Review Summary: Cloud Cult combine elements of Folk, Indie-Pop and Electronica to create a highly enjoyable, albeit too long, 4th album.Advice From the Happy Hippo
is too fu
cking long. If one was searching for the most blatantly obvious flaw in Cloud Cult’s 2005 album, this would have to be it. For me, an album with 15 [normal length] songs seems to stretch forever. Happy Hippo contains no less than 25 songs, 20 of which are of normal length. This makes it near painful to listen to the album cover to cover.
Yet somehow, Cloud Cult really deliver on their fourth record. When first introduced to Happy Hippo, I was told by my friend, the introducer, that track 19 was the album’s best track. And, after listening to the whole CD multiple times, I have come to the same conclusion. That Man Jumped Out the Window
begins sounding like, at any moment, it will explode. Pleasant acoustic guitar is combined with a suppressed string line, atop this lead singer, Craig Minowa, sings lyrics like: “It's the thoughts that you feed/It's the habits you need/It's the things that you don't think that you're seeing/When you're really seeing/That man jumped out the window
”. Midway through all of this, slightly distorted drums barge in, and then, as predicted, the song explodes. More guitars join, resulting in a brief, yet blistering solo, before everything drops out again, leaving Minowa alone with the same guitar and violin the song began with.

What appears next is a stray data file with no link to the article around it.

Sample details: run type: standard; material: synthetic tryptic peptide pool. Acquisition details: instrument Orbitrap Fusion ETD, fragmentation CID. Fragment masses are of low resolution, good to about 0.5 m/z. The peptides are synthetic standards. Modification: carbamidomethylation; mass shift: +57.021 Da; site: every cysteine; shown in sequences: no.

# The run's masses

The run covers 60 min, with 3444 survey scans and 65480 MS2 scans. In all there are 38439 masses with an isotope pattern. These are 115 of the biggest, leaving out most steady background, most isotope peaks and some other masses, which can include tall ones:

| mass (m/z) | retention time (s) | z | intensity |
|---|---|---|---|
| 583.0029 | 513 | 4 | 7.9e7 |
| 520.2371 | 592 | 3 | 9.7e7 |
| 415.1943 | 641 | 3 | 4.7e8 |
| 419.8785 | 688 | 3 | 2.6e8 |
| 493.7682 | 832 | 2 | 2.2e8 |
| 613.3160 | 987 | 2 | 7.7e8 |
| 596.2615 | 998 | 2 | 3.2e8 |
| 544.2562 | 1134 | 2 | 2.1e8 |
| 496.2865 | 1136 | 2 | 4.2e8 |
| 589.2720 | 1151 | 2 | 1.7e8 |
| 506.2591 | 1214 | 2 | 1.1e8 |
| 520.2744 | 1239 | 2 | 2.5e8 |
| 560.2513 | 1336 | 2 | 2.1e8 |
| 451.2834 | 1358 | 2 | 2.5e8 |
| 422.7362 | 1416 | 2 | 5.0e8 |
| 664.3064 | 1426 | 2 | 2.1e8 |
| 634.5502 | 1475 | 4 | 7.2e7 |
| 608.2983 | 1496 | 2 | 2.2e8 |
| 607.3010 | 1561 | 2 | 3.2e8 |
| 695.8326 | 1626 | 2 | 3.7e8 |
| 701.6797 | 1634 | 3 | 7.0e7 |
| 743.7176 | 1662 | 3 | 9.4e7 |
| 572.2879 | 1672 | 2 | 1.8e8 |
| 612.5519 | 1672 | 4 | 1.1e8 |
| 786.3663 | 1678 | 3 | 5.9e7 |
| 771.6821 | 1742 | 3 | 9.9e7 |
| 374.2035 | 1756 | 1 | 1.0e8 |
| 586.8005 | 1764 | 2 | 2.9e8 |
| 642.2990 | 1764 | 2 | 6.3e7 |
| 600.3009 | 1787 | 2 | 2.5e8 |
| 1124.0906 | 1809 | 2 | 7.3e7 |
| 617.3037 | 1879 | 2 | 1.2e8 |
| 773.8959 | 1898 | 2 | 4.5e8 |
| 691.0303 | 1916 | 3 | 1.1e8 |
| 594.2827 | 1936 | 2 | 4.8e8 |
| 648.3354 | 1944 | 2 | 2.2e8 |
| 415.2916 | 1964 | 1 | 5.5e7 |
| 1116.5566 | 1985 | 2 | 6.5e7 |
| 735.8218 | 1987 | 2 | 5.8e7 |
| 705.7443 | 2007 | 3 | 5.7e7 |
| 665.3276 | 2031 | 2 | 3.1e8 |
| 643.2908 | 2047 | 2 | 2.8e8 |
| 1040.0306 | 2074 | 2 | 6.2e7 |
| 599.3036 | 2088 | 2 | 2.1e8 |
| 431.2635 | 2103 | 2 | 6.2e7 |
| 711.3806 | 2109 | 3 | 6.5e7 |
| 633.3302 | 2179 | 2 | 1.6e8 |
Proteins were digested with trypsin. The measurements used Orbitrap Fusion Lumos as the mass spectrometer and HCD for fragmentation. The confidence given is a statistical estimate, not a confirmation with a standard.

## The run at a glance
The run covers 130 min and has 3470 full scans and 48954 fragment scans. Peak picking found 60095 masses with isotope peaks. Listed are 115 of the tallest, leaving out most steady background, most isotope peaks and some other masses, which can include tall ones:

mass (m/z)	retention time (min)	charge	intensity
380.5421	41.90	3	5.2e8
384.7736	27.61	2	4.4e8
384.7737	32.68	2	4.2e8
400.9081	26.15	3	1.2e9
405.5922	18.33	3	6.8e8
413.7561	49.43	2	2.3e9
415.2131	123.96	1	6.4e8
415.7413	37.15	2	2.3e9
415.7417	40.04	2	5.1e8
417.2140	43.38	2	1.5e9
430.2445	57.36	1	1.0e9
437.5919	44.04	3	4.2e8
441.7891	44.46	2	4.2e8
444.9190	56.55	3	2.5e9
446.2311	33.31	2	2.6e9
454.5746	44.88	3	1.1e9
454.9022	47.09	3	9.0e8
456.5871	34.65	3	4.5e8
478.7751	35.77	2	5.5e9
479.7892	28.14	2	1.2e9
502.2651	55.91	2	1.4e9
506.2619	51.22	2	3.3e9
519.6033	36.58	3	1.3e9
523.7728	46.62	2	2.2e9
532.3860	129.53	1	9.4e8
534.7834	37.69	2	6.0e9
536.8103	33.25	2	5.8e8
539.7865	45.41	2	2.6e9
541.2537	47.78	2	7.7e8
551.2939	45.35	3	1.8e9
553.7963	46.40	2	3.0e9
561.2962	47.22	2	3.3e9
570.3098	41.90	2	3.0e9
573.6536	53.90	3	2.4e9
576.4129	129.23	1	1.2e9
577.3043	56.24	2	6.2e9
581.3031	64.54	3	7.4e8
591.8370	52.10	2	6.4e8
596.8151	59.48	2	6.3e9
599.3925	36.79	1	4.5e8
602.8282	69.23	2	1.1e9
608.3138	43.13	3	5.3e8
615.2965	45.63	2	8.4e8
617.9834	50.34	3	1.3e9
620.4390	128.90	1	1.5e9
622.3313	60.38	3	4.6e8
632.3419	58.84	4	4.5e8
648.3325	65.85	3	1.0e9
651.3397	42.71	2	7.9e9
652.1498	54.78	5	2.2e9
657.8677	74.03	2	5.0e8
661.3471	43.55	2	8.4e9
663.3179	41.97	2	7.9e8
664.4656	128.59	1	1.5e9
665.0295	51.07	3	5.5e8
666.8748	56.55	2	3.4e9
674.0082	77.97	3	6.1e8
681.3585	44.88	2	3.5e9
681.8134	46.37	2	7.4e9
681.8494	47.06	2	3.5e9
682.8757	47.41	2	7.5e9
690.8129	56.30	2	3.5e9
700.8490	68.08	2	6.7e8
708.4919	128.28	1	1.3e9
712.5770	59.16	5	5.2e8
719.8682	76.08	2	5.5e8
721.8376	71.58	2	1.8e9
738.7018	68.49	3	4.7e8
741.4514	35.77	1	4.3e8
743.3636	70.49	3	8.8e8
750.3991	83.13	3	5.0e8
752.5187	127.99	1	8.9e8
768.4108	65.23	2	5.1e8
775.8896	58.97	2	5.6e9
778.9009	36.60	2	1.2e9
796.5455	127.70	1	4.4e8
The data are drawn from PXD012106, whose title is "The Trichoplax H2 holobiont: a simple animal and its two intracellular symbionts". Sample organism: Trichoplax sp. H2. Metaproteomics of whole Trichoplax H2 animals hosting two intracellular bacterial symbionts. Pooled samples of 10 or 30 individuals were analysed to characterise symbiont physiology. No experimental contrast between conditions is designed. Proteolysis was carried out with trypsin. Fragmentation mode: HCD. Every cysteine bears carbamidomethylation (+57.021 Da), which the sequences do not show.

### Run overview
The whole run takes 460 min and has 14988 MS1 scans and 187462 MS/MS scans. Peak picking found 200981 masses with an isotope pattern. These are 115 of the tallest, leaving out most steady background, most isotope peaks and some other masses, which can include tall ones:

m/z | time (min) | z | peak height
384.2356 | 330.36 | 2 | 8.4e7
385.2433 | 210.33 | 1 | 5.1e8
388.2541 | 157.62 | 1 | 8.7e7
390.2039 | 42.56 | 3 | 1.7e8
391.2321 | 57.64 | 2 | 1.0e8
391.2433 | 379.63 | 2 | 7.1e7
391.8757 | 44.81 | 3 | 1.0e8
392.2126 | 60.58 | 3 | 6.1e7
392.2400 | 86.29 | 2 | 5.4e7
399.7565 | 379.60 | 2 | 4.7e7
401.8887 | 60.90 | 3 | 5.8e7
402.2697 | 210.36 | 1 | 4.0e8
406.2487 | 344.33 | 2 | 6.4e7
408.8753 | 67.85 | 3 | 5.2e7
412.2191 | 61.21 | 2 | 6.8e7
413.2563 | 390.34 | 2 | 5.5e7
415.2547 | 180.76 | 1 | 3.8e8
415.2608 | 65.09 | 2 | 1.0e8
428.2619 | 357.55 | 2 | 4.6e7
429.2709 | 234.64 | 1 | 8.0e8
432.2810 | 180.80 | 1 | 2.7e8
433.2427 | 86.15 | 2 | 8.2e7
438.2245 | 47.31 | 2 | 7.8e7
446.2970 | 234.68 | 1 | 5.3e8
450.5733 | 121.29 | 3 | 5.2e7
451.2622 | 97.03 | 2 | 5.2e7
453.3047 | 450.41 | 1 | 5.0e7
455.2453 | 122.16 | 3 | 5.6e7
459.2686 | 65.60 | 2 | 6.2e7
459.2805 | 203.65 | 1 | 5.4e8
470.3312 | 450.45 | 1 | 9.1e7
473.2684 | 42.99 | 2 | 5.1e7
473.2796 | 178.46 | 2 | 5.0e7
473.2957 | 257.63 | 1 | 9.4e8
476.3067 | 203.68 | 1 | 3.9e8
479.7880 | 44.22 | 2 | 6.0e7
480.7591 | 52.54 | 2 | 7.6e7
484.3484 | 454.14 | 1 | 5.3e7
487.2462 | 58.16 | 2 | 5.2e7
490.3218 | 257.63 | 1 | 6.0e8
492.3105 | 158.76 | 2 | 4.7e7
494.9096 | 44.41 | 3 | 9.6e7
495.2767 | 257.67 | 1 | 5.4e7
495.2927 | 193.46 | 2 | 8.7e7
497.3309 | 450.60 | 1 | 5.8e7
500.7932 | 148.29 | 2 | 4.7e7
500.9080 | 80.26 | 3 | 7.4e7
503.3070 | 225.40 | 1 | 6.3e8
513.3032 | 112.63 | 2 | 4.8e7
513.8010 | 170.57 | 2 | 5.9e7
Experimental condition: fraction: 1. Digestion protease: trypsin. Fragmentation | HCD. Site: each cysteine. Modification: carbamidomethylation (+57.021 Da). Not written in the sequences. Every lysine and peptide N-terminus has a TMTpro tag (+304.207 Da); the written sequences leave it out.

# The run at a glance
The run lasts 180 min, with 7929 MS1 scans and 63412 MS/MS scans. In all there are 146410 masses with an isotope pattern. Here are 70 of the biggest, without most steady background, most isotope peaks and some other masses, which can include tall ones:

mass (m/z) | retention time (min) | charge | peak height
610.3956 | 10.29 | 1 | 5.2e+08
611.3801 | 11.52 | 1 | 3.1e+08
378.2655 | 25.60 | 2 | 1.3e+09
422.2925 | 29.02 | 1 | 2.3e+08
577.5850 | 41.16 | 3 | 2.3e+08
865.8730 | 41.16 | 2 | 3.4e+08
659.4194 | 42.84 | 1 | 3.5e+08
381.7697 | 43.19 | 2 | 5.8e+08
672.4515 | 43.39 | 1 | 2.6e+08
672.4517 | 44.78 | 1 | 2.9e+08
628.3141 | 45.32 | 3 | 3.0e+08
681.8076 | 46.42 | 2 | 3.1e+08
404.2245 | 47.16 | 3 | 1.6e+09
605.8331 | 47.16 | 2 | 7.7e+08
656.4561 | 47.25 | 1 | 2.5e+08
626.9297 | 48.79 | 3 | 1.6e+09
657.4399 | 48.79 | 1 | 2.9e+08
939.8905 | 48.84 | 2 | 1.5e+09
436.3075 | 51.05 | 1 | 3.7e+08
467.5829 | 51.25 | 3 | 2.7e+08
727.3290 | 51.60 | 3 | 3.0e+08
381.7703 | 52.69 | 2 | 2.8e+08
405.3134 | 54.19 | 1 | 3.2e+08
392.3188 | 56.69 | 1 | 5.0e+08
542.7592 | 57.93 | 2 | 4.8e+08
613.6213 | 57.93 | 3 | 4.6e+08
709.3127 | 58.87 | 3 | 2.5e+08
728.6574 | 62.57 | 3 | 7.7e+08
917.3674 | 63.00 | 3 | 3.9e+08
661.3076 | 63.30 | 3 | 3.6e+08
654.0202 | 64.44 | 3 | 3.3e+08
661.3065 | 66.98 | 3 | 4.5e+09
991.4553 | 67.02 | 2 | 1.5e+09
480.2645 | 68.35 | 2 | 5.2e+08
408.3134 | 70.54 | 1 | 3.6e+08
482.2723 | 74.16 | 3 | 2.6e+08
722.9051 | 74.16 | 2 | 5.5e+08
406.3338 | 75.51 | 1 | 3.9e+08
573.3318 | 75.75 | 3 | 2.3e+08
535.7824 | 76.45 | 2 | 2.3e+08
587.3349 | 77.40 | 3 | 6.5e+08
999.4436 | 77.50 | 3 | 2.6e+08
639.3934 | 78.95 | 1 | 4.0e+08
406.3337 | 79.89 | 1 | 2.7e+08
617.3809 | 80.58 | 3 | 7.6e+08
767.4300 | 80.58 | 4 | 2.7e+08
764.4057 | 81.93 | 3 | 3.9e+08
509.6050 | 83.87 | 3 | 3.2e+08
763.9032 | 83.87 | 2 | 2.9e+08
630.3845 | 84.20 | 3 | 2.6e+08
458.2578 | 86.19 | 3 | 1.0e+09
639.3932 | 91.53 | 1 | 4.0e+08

As a whole, Happy Hippo is a fairly poppy record. Cloud Cult do a good job of fusing catchy melodies with the kind of experimentation that isn’t usually found in such a place. Their brand of Folk goes Electronica goes Modest Mouse-esque Indie Rock is best exemplified on the one-two (okay, seven-eight) punch of Washed Your Car
and Transistor Radio
. The former utilizes a machine-created drum loop and a relatively fast paced acoustic guitar part as a home for Minowa’s vocals. Towards the end, an out of tune Piano joins the song and Minowa finishes off the song singing “ You said no no no
” over top a chaotic mix of both the piano and the guitar. Transistor Radio, while not nearly as up beat, is also acoustic guitar-driven. The song’s lyrics are comprised of a tale of a young boy on a quest of sorts, to find out what his Grand Father has to show him. Over the course of the song, Minowa’s soft vocals are joined by more, subtle, instrumentation, mostly string swellings and xylophone hits.
Not all of Happy Hippo is so acoustic driven though. First [real] track, Living on the Outside of Your Skin
, has a very danceable feel to it, utilizing distorted guitar, subtle circus organ and real drums. Moving to Canada
is another of the more “rocking” tracks on Happy Hippo. Driven by distorted guitar, a quiet synth line and Craig Minowa’s strained shouts of “Moving to Canada
”, Moving to Canada is probably the most “Punk” track off all 25.
Other than Hippo’s ridiculous length and a couple of substandard tracks, the album’s only real flaw is Minowa’s voice. While not necessarily bad, his vocals sound very child-like and aren’t exactly the easiest thing in the world to get into, right away. Sort of like Isaac Brock meets Conner Oberst as a pre-pubescent youth. On some songs though, like track 16, Clip-Clop
, Minowa really shines. When his voice strains above the raucous stomp of acoustic guitar and slightly distorted drums that makes up the backing music, he sounds like he could be the greatest singer in modern Indie music. However, this is not so much the case inn other tracks. If you can past this minor detail, Advice from the Happy Hippo is one of the better Indie-Pop records you will ever come across.